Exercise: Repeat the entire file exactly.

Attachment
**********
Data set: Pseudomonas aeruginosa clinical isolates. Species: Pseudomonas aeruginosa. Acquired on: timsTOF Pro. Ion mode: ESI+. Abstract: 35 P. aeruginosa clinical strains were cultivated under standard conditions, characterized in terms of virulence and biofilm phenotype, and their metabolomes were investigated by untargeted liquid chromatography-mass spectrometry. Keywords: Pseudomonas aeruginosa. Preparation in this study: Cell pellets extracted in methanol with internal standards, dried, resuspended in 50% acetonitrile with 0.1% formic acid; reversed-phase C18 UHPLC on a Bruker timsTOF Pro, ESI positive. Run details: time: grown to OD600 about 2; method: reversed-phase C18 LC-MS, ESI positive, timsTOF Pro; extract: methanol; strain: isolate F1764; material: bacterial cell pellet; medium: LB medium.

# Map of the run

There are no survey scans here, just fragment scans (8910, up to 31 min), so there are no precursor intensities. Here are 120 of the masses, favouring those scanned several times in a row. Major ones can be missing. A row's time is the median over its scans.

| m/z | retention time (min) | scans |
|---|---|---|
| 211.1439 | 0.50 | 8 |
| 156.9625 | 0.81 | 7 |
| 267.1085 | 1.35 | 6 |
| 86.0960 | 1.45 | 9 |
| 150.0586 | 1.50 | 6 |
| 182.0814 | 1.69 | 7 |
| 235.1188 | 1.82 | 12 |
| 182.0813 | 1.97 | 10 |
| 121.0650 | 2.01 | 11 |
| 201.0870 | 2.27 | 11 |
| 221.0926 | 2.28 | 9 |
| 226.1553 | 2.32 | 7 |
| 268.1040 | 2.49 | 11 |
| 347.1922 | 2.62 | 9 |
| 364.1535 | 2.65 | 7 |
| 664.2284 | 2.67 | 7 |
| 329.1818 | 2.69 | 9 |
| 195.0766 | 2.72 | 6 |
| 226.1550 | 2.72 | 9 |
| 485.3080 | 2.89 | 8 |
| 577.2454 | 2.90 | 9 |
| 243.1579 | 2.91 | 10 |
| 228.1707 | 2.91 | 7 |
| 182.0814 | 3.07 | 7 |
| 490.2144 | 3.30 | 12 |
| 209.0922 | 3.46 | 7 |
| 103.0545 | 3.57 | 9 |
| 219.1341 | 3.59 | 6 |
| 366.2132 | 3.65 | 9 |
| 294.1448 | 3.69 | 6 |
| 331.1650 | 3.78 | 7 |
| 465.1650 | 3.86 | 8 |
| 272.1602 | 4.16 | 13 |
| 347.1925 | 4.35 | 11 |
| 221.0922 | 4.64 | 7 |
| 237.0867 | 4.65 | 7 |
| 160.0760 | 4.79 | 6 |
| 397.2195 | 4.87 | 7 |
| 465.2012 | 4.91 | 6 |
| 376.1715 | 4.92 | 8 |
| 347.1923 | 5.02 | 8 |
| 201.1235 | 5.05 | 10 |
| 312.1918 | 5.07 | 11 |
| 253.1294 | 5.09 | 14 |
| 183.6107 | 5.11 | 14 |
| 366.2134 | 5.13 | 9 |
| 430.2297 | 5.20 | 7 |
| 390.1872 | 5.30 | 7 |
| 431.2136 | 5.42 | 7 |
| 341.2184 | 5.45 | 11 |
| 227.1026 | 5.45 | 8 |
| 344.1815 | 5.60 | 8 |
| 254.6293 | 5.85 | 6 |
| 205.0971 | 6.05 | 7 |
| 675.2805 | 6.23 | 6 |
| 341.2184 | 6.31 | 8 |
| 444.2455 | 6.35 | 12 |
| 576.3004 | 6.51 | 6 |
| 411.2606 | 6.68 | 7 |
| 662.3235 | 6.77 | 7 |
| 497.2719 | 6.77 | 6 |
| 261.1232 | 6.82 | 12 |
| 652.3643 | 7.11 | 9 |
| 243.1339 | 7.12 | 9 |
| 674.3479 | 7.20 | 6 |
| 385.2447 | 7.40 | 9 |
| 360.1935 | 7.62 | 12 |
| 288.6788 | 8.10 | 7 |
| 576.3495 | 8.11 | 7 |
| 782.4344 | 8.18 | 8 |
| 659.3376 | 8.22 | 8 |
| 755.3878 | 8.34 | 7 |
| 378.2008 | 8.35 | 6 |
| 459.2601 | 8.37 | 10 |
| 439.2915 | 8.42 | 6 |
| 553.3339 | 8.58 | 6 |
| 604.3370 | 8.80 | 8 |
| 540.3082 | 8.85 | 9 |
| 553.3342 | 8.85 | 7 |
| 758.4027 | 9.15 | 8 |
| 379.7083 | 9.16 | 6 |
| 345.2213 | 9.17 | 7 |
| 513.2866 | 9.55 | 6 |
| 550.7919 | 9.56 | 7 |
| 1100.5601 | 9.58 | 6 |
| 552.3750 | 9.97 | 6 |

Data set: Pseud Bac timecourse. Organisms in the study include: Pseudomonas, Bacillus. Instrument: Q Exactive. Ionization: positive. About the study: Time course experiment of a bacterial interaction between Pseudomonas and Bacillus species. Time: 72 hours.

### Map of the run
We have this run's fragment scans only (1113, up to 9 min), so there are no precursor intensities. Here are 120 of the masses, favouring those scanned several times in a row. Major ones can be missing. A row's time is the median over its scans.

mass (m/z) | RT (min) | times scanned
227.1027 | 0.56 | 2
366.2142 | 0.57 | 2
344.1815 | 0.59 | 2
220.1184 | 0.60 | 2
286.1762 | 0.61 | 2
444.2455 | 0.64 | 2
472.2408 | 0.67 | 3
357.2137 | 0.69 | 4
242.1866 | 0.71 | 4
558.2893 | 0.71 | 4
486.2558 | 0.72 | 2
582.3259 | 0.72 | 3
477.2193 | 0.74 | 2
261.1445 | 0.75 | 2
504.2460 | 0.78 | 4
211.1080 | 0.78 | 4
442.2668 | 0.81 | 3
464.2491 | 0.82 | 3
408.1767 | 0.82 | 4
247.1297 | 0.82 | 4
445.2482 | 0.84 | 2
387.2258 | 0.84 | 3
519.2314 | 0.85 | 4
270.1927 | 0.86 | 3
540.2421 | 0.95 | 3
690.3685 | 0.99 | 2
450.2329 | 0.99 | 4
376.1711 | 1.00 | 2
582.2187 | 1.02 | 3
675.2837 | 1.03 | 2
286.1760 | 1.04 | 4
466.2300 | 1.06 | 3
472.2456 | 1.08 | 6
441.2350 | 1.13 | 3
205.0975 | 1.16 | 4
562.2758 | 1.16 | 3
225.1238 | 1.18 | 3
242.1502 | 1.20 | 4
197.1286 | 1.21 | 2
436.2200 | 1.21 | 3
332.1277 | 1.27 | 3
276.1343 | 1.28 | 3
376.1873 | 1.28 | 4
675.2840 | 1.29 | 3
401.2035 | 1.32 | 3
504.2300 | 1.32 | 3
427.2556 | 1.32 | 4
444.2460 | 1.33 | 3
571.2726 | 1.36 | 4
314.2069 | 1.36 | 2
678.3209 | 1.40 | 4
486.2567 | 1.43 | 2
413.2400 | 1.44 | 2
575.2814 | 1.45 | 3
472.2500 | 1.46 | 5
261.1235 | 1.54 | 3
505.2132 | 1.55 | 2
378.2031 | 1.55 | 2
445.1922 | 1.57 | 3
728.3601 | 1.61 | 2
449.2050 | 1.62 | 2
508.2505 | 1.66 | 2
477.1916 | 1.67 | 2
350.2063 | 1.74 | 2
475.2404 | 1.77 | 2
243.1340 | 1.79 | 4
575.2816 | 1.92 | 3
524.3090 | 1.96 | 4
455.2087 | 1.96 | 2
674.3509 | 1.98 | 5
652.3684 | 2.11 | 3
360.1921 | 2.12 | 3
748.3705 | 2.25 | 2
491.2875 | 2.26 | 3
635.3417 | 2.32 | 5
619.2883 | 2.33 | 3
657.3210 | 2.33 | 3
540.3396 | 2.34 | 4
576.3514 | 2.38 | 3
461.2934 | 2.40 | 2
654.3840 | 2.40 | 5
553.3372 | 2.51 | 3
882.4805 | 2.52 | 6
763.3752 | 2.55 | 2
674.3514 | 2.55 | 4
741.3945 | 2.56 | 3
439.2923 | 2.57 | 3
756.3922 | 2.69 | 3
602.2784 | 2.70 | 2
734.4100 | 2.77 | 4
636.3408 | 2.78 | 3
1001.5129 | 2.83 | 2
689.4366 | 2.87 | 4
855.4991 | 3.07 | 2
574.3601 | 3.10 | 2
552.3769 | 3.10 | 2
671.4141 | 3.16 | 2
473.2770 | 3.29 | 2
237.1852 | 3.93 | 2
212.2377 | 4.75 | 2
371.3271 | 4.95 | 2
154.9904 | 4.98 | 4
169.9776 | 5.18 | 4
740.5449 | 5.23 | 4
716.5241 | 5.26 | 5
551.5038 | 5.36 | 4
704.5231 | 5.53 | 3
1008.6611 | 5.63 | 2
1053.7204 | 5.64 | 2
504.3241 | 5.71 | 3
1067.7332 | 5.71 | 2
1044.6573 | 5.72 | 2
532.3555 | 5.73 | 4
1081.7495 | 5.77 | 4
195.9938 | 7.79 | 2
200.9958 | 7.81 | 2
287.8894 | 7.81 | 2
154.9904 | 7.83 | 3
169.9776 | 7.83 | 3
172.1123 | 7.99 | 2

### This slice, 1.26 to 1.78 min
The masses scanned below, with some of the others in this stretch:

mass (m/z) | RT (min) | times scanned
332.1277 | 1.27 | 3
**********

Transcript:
Data set: Pseudomonas aeruginosa clinical isolates. Species: Pseudomonas aeruginosa. Acquired on: timsTOF Pro. Ion mode: ESI+. Abstract: 35 P. aeruginosa clinical strains were cultivated under standard conditions, characterized in terms of virulence and biofilm phenotype, and their metabolomes were investigated by untargeted liquid chromatography-mass spectrometry. Keywords: Pseudomonas aeruginosa. Preparation in this study: Cell pellets extracted in methanol with internal standards, dried, resuspended in 50% acetonitrile with 0.1% formic acid; reversed-phase C18 UHPLC on a Bruker timsTOF Pro, ESI positive. Run details: time: grown to OD600 about 2; method: reversed-phase C18 LC-MS, ESI positive, timsTOF Pro; extract: methanol; strain: isolate F1764; material: bacterial cell pellet; medium: LB medium.

# Map of the run

There are no survey scans here, just fragment scans (8910, up to 31 min), so there are no precursor intensities. Here are 120 of the masses, favouring those scanned several times in a row. Major ones can be missing. A row's time is the median over its scans.

| m/z | retention time (min) | scans |
|---|---|---|
| 211.1439 | 0.50 | 8 |
| 156.9625 | 0.81 | 7 |
| 267.1085 | 1.35 | 6 |
| 86.0960 | 1.45 | 9 |
| 150.0586 | 1.50 | 6 |
| 182.0814 | 1.69 | 7 |
| 235.1188 | 1.82 | 12 |
| 182.0813 | 1.97 | 10 |
| 121.0650 | 2.01 | 11 |
| 201.0870 | 2.27 | 11 |
| 221.0926 | 2.28 | 9 |
| 226.1553 | 2.32 | 7 |
| 268.1040 | 2.49 | 11 |
| 347.1922 | 2.62 | 9 |
| 364.1535 | 2.65 | 7 |
| 664.2284 | 2.67 | 7 |
| 329.1818 | 2.69 | 9 |
| 195.0766 | 2.72 | 6 |
| 226.1550 | 2.72 | 9 |
| 485.3080 | 2.89 | 8 |
| 577.2454 | 2.90 | 9 |
| 243.1579 | 2.91 | 10 |
| 228.1707 | 2.91 | 7 |
| 182.0814 | 3.07 | 7 |
| 490.2144 | 3.30 | 12 |
| 209.0922 | 3.46 | 7 |
| 103.0545 | 3.57 | 9 |
| 219.1341 | 3.59 | 6 |
| 366.2132 | 3.65 | 9 |
| 294.1448 | 3.69 | 6 |
| 331.1650 | 3.78 | 7 |
| 465.1650 | 3.86 | 8 |
| 272.1602 | 4.16 | 13 |
| 347.1925 | 4.35 | 11 |
| 221.0922 | 4.64 | 7 |
| 237.0867 | 4.65 | 7 |
| 160.0760 | 4.79 | 6 |
| 397.2195 | 4.87 | 7 |
| 465.2012 | 4.91 | 6 |
| 376.1715 | 4.92 | 8 |
| 347.1923 | 5.02 | 8 |
| 201.1235 | 5.05 | 10 |
| 312.1918 | 5.07 | 11 |
| 253.1294 | 5.09 | 14 |
| 183.6107 | 5.11 | 14 |
| 366.2134 | 5.13 | 9 |
| 430.2297 | 5.20 | 7 |
| 390.1872 | 5.30 | 7 |
| 431.2136 | 5.42 | 7 |
| 341.2184 | 5.45 | 11 |
| 227.1026 | 5.45 | 8 |
| 344.1815 | 5.60 | 8 |
| 254.6293 | 5.85 | 6 |
| 205.0971 | 6.05 | 7 |
| 675.2805 | 6.23 | 6 |
| 341.2184 | 6.31 | 8 |
| 444.2455 | 6.35 | 12 |
| 576.3004 | 6.51 | 6 |
| 411.2606 | 6.68 | 7 |
| 662.3235 | 6.77 | 7 |
| 497.2719 | 6.77 | 6 |
| 261.1232 | 6.82 | 12 |
| 652.3643 | 7.11 | 9 |
| 243.1339 | 7.12 | 9 |
| 674.3479 | 7.20 | 6 |
| 385.2447 | 7.40 | 9 |
| 360.1935 | 7.62 | 12 |
| 288.6788 | 8.10 | 7 |
| 576.3495 | 8.11 | 7 |
| 782.4344 | 8.18 | 8 |
| 659.3376 | 8.22 | 8 |
| 755.3878 | 8.34 | 7 |
| 378.2008 | 8.35 | 6 |
| 459.2601 | 8.37 | 10 |
| 439.2915 | 8.42 | 6 |
| 553.3339 | 8.58 | 6 |
| 604.3370 | 8.80 | 8 |
| 540.3082 | 8.85 | 9 |
| 553.3342 | 8.85 | 7 |
| 758.4027 | 9.15 | 8 |
| 379.7083 | 9.16 | 6 |
| 345.2213 | 9.17 | 7 |
| 513.2866 | 9.55 | 6 |
| 550.7919 | 9.56 | 7 |
| 1100.5601 | 9.58 | 6 |
| 552.3750 | 9.97 | 6 |

Data set: Pseud Bac timecourse. Organisms in the study include: Pseudomonas, Bacillus. Instrument: Q Exactive. Ionization: positive. About the study: Time course experiment of a bacterial interaction between Pseudomonas and Bacillus species. Time: 72 hours.

### Map of the run
We have this run's fragment scans only (1113, up to 9 min), so there are no precursor intensities. Here are 120 of the masses, favouring those scanned several times in a row. Major ones can be missing. A row's time is the median over its scans.

mass (m/z) | RT (min) | times scanned
227.1027 | 0.56 | 2
366.2142 | 0.57 | 2
344.1815 | 0.59 | 2
220.1184 | 0.60 | 2
286.1762 | 0.61 | 2
444.2455 | 0.64 | 2
472.2408 | 0.67 | 3
357.2137 | 0.69 | 4
242.1866 | 0.71 | 4
558.2893 | 0.71 | 4
486.2558 | 0.72 | 2
582.3259 | 0.72 | 3
477.2193 | 0.74 | 2
261.1445 | 0.75 | 2
504.2460 | 0.78 | 4
211.1080 | 0.78 | 4
442.2668 | 0.81 | 3
464.2491 | 0.82 | 3
408.1767 | 0.82 | 4
247.1297 | 0.82 | 4
445.2482 | 0.84 | 2
387.2258 | 0.84 | 3
519.2314 | 0.85 | 4
270.1927 | 0.86 | 3
540.2421 | 0.95 | 3
690.3685 | 0.99 | 2
450.2329 | 0.99 | 4
376.1711 | 1.00 | 2
582.2187 | 1.02 | 3
675.2837 | 1.03 | 2
286.1760 | 1.04 | 4
466.2300 | 1.06 | 3
472.2456 | 1.08 | 6
441.2350 | 1.13 | 3
205.0975 | 1.16 | 4
562.2758 | 1.16 | 3
225.1238 | 1.18 | 3
242.1502 | 1.20 | 4
197.1286 | 1.21 | 2
436.2200 | 1.21 | 3
332.1277 | 1.27 | 3
276.1343 | 1.28 | 3
376.1873 | 1.28 | 4
675.2840 | 1.29 | 3
401.2035 | 1.32 | 3
504.2300 | 1.32 | 3
427.2556 | 1.32 | 4
444.2460 | 1.33 | 3
571.2726 | 1.36 | 4
314.2069 | 1.36 | 2
678.3209 | 1.40 | 4
486.2567 | 1.43 | 2
413.2400 | 1.44 | 2
575.2814 | 1.45 | 3
472.2500 | 1.46 | 5
261.1235 | 1.54 | 3
505.2132 | 1.55 | 2
378.2031 | 1.55 | 2
445.1922 | 1.57 | 3
728.3601 | 1.61 | 2
449.2050 | 1.62 | 2
508.2505 | 1.66 | 2
477.1916 | 1.67 | 2
350.2063 | 1.74 | 2
475.2404 | 1.77 | 2
243.1340 | 1.79 | 4
575.2816 | 1.92 | 3
524.3090 | 1.96 | 4
455.2087 | 1.96 | 2
674.3509 | 1.98 | 5
652.3684 | 2.11 | 3
360.1921 | 2.12 | 3
748.3705 | 2.25 | 2
491.2875 | 2.26 | 3
635.3417 | 2.32 | 5
619.2883 | 2.33 | 3
657.3210 | 2.33 | 3
540.3396 | 2.34 | 4
576.3514 | 2.38 | 3
461.2934 | 2.40 | 2
654.3840 | 2.40 | 5
553.3372 | 2.51 | 3
882.4805 | 2.52 | 6
763.3752 | 2.55 | 2
674.3514 | 2.55 | 4
741.3945 | 2.56 | 3
439.2923 | 2.57 | 3
756.3922 | 2.69 | 3
602.2784 | 2.70 | 2
734.4100 | 2.77 | 4
636.3408 | 2.78 | 3
1001.5129 | 2.83 | 2
689.4366 | 2.87 | 4
855.4991 | 3.07 | 2
574.3601 | 3.10 | 2
552.3769 | 3.10 | 2
671.4141 | 3.16 | 2
473.2770 | 3.29 | 2
237.1852 | 3.93 | 2
212.2377 | 4.75 | 2
371.3271 | 4.95 | 2
154.9904 | 4.98 | 4
169.9776 | 5.18 | 4
740.5449 | 5.23 | 4
716.5241 | 5.26 | 5
551.5038 | 5.36 | 4
704.5231 | 5.53 | 3
1008.6611 | 5.63 | 2
1053.7204 | 5.64 | 2
504.3241 | 5.71 | 3
1067.7332 | 5.71 | 2
1044.6573 | 5.72 | 2
532.3555 | 5.73 | 4
1081.7495 | 5.77 | 4
195.9938 | 7.79 | 2
200.9958 | 7.81 | 2
287.8894 | 7.81 | 2
154.9904 | 7.83 | 3
169.9776 | 7.83 | 3
172.1123 | 7.99 | 2

### This slice, 1.26 to 1.78 min
The masses scanned below, with some of the others in this stretch:

mass (m/z) | RT (min) | times scanned
332.1277 | 1.27 | 3